It’s the new buzz word within the financial advice industry. Intergenerational advice involves, amongst other things, “the transfer of wealth from one generation to another”. Primarily this is more commonly known as Estate Planning but it commands far more strategic planning.
It’s no secret Australia is an ageing population and the Baby Boomers are now reaching their 60’s and 70’s. The oldest of the Gen Xers are now reaching 50, which means that approx. 20% of Australians will be retirement age (60) by 2020.
As financial advisers, we wish all retirees the very best in their retirement phase, however there are those that don’t get to kick back and do those things they’ve always wanted to do because their children suffer a traumatic event and are inadequately covered for this.
Take Joe & Jane for example. Joe is a 38 year old IT specialist, who is time poor and very busy. He’s is also a reasonably healthy & active person who provides for his wife and 3 kids. Although Joe earns a healthy wage, he does enjoy the finer things in life and takes the family on regular overseas holidays and undertakes the more extreme activities when abroad.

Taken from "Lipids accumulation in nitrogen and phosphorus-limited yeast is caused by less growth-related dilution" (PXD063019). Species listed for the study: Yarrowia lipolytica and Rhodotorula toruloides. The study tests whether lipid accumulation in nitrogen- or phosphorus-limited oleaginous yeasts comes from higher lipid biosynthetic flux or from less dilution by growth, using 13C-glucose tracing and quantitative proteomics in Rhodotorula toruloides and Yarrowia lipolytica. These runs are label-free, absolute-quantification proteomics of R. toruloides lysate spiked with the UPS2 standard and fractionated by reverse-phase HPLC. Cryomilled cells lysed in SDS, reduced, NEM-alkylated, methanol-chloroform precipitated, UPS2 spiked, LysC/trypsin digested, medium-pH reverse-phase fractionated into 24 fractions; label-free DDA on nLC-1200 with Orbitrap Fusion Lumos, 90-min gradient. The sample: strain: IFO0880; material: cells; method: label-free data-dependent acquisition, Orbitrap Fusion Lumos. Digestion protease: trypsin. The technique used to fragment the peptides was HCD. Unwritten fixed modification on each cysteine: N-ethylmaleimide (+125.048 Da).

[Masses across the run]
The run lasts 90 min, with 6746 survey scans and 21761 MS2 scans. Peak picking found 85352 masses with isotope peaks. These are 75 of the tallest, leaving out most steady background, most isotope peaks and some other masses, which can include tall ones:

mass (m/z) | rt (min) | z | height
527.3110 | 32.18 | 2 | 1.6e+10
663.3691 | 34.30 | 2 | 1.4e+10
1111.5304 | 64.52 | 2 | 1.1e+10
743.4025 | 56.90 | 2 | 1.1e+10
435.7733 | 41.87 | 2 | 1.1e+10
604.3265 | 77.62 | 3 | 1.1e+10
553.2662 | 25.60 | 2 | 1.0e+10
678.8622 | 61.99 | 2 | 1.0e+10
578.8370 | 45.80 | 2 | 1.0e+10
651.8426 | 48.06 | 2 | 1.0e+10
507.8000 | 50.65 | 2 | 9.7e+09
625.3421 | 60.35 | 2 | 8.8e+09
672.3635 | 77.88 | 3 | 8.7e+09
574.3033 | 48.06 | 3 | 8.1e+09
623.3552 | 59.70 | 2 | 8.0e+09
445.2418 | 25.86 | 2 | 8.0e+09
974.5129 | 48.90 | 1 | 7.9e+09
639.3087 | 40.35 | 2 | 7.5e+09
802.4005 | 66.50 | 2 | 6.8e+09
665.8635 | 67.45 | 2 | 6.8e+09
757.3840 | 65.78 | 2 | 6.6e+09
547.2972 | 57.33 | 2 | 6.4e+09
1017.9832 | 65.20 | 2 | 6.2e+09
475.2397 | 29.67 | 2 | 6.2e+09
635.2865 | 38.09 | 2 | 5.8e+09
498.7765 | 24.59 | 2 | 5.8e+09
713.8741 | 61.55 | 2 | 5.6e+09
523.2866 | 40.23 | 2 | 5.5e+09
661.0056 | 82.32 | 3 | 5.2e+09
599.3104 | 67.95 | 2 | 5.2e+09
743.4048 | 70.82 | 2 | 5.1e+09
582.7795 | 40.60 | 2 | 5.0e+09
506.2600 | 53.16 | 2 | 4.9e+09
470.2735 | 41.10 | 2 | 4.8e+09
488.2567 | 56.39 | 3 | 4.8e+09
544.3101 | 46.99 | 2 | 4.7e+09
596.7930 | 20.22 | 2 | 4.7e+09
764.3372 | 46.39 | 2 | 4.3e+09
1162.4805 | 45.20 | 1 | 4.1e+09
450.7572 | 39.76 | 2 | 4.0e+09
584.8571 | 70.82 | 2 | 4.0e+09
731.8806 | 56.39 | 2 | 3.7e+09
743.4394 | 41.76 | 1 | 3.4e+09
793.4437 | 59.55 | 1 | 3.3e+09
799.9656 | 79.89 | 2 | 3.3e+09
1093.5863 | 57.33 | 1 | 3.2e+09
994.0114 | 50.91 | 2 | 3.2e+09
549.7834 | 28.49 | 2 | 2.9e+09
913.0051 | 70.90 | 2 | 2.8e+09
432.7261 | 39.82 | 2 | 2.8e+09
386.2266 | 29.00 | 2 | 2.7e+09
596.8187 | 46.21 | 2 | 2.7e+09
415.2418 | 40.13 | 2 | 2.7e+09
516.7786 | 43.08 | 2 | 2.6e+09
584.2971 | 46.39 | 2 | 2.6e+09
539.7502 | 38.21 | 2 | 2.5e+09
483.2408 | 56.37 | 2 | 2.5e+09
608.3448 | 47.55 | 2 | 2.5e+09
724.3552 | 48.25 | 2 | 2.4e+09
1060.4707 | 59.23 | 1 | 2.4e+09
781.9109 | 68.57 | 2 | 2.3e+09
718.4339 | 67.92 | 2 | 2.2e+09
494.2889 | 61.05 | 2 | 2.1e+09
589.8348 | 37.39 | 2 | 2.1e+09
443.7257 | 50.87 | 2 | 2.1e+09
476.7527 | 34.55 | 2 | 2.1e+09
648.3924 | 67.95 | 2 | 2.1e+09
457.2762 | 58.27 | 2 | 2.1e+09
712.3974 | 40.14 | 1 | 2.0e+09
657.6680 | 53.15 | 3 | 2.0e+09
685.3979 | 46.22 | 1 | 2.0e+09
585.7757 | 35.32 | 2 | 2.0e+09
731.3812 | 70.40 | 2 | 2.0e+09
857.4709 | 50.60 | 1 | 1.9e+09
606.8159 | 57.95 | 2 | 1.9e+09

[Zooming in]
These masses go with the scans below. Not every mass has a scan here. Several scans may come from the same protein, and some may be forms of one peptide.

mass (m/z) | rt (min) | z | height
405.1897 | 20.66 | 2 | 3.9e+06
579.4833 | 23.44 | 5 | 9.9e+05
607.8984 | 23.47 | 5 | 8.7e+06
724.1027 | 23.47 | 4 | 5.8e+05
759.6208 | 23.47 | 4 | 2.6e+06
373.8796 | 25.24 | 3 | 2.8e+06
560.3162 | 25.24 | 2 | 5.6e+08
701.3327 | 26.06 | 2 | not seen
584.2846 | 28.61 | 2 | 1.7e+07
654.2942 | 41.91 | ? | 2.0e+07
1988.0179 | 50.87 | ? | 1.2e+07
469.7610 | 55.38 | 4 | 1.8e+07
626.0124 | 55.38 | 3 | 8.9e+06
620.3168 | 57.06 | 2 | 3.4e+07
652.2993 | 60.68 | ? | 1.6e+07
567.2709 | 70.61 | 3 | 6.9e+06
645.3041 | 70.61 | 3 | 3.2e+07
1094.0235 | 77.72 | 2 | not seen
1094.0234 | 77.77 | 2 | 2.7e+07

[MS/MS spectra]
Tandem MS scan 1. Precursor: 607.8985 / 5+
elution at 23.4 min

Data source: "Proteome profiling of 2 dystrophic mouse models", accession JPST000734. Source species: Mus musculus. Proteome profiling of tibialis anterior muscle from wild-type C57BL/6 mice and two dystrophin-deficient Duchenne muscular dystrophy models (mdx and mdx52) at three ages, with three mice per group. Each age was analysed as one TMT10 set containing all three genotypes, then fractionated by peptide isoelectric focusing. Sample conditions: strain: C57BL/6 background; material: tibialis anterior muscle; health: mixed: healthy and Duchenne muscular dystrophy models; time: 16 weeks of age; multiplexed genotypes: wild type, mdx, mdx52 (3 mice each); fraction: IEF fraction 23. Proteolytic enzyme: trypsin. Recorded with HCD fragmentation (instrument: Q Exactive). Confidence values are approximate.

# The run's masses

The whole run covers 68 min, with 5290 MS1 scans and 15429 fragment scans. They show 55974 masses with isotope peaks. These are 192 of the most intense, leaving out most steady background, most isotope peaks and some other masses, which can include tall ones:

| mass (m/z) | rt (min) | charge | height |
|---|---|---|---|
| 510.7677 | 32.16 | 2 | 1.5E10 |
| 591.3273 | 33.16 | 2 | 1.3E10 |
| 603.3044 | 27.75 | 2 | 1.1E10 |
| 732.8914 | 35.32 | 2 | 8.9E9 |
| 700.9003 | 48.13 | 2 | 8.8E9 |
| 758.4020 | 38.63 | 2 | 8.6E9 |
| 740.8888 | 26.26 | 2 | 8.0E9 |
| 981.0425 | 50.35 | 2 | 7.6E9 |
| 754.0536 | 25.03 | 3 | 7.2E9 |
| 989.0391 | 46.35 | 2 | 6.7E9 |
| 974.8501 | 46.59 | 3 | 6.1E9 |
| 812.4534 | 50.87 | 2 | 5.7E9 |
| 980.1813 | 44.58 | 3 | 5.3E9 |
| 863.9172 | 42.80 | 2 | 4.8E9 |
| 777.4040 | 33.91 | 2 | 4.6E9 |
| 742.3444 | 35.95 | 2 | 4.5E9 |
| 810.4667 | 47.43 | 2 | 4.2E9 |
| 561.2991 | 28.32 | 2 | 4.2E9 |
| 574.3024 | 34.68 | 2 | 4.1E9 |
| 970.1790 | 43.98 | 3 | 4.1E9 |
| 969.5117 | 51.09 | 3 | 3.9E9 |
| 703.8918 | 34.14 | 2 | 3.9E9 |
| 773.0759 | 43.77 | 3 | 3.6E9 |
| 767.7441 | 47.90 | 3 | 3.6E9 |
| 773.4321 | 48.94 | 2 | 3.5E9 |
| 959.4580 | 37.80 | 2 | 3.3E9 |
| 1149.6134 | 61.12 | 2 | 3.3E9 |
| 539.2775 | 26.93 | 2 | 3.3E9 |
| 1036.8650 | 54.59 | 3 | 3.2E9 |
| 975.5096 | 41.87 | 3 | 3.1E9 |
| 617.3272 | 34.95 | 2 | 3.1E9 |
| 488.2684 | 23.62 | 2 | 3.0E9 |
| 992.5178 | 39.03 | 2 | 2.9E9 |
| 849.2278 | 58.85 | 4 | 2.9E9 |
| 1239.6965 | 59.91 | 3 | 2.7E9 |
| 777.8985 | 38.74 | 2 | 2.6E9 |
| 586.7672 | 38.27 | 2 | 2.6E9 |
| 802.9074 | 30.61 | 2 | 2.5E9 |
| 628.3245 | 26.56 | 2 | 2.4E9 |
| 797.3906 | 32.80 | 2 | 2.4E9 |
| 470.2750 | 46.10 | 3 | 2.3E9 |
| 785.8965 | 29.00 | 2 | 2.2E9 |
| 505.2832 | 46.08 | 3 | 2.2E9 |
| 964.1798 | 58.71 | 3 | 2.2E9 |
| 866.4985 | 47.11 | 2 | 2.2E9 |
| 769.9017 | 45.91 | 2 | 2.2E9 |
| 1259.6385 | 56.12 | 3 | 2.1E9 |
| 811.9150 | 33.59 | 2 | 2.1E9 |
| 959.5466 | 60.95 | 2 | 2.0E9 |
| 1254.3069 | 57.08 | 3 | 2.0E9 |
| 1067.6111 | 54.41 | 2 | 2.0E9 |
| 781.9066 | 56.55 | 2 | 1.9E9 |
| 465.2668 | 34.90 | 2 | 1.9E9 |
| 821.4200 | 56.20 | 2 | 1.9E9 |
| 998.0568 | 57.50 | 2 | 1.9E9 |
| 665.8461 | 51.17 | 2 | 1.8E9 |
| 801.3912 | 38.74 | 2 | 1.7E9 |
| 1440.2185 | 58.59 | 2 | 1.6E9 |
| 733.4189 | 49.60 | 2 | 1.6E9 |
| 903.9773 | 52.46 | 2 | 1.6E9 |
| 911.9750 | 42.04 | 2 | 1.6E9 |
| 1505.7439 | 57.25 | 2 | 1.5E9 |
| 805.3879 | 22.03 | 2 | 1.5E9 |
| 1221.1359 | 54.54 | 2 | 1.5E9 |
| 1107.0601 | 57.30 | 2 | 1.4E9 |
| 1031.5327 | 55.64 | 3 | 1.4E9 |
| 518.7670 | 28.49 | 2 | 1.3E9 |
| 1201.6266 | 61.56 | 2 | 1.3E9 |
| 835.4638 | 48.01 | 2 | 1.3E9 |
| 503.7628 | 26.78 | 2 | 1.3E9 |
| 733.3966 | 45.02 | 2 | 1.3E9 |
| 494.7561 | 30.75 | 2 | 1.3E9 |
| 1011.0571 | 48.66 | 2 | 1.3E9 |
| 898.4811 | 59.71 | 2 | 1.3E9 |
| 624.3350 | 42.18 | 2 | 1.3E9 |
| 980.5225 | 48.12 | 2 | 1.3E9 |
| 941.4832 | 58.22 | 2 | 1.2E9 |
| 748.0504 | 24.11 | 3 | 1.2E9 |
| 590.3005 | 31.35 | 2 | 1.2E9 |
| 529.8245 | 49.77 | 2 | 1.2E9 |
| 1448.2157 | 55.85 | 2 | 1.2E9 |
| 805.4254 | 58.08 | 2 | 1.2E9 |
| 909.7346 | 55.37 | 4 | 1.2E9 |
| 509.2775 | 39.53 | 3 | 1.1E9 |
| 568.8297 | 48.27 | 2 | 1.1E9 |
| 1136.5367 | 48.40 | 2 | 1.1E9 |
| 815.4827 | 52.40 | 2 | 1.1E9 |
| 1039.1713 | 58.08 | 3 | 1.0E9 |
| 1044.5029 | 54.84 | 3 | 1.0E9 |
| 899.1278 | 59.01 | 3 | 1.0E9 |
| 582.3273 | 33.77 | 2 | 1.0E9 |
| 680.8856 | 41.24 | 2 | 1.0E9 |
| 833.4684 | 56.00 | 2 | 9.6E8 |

A snowboarding accident in Switzerland changed the whole family dynamic when Joe and Jane collided and were medi-vaced off the mountain. The prognosis wasn’t good as both suffered spinal injuries that turned them into quadriplegics. Accordingly, Joe’s parents had frequently mentioned this to Joe, to ensure the family would be covered in the event of an illness or accident. Joe’s response was always “It will never happen to me”
Joe’s parent, who had just reached retirement were suddenly thrust into raising 3 children under the age of 10 and this provided a tremendous drain on their mental and physical abilities. They also noticed that financially, with no insurance in place for Joe and Jane, their retirement assets were being depleted tending to their grandchildren.
Had Joe’s parents known that this was their retirement future, I’m sure they would have gladly paid for an insurance policy covering Joe and Jane to at least allow a level of financial security in their retirement. A lump sum amount from an insurance policy would have allowed them to hire carers as well as nanny’s whilst they looked at a getaway destination from the daily grind of looking after young children.
So ask yourself this. What sort of retirement are you looking forward to? Would a small insurance policy over your children allow you to enjoy your retirement, or would a second attempt at raising a young family put a hold on all the things you look forward to after your working life?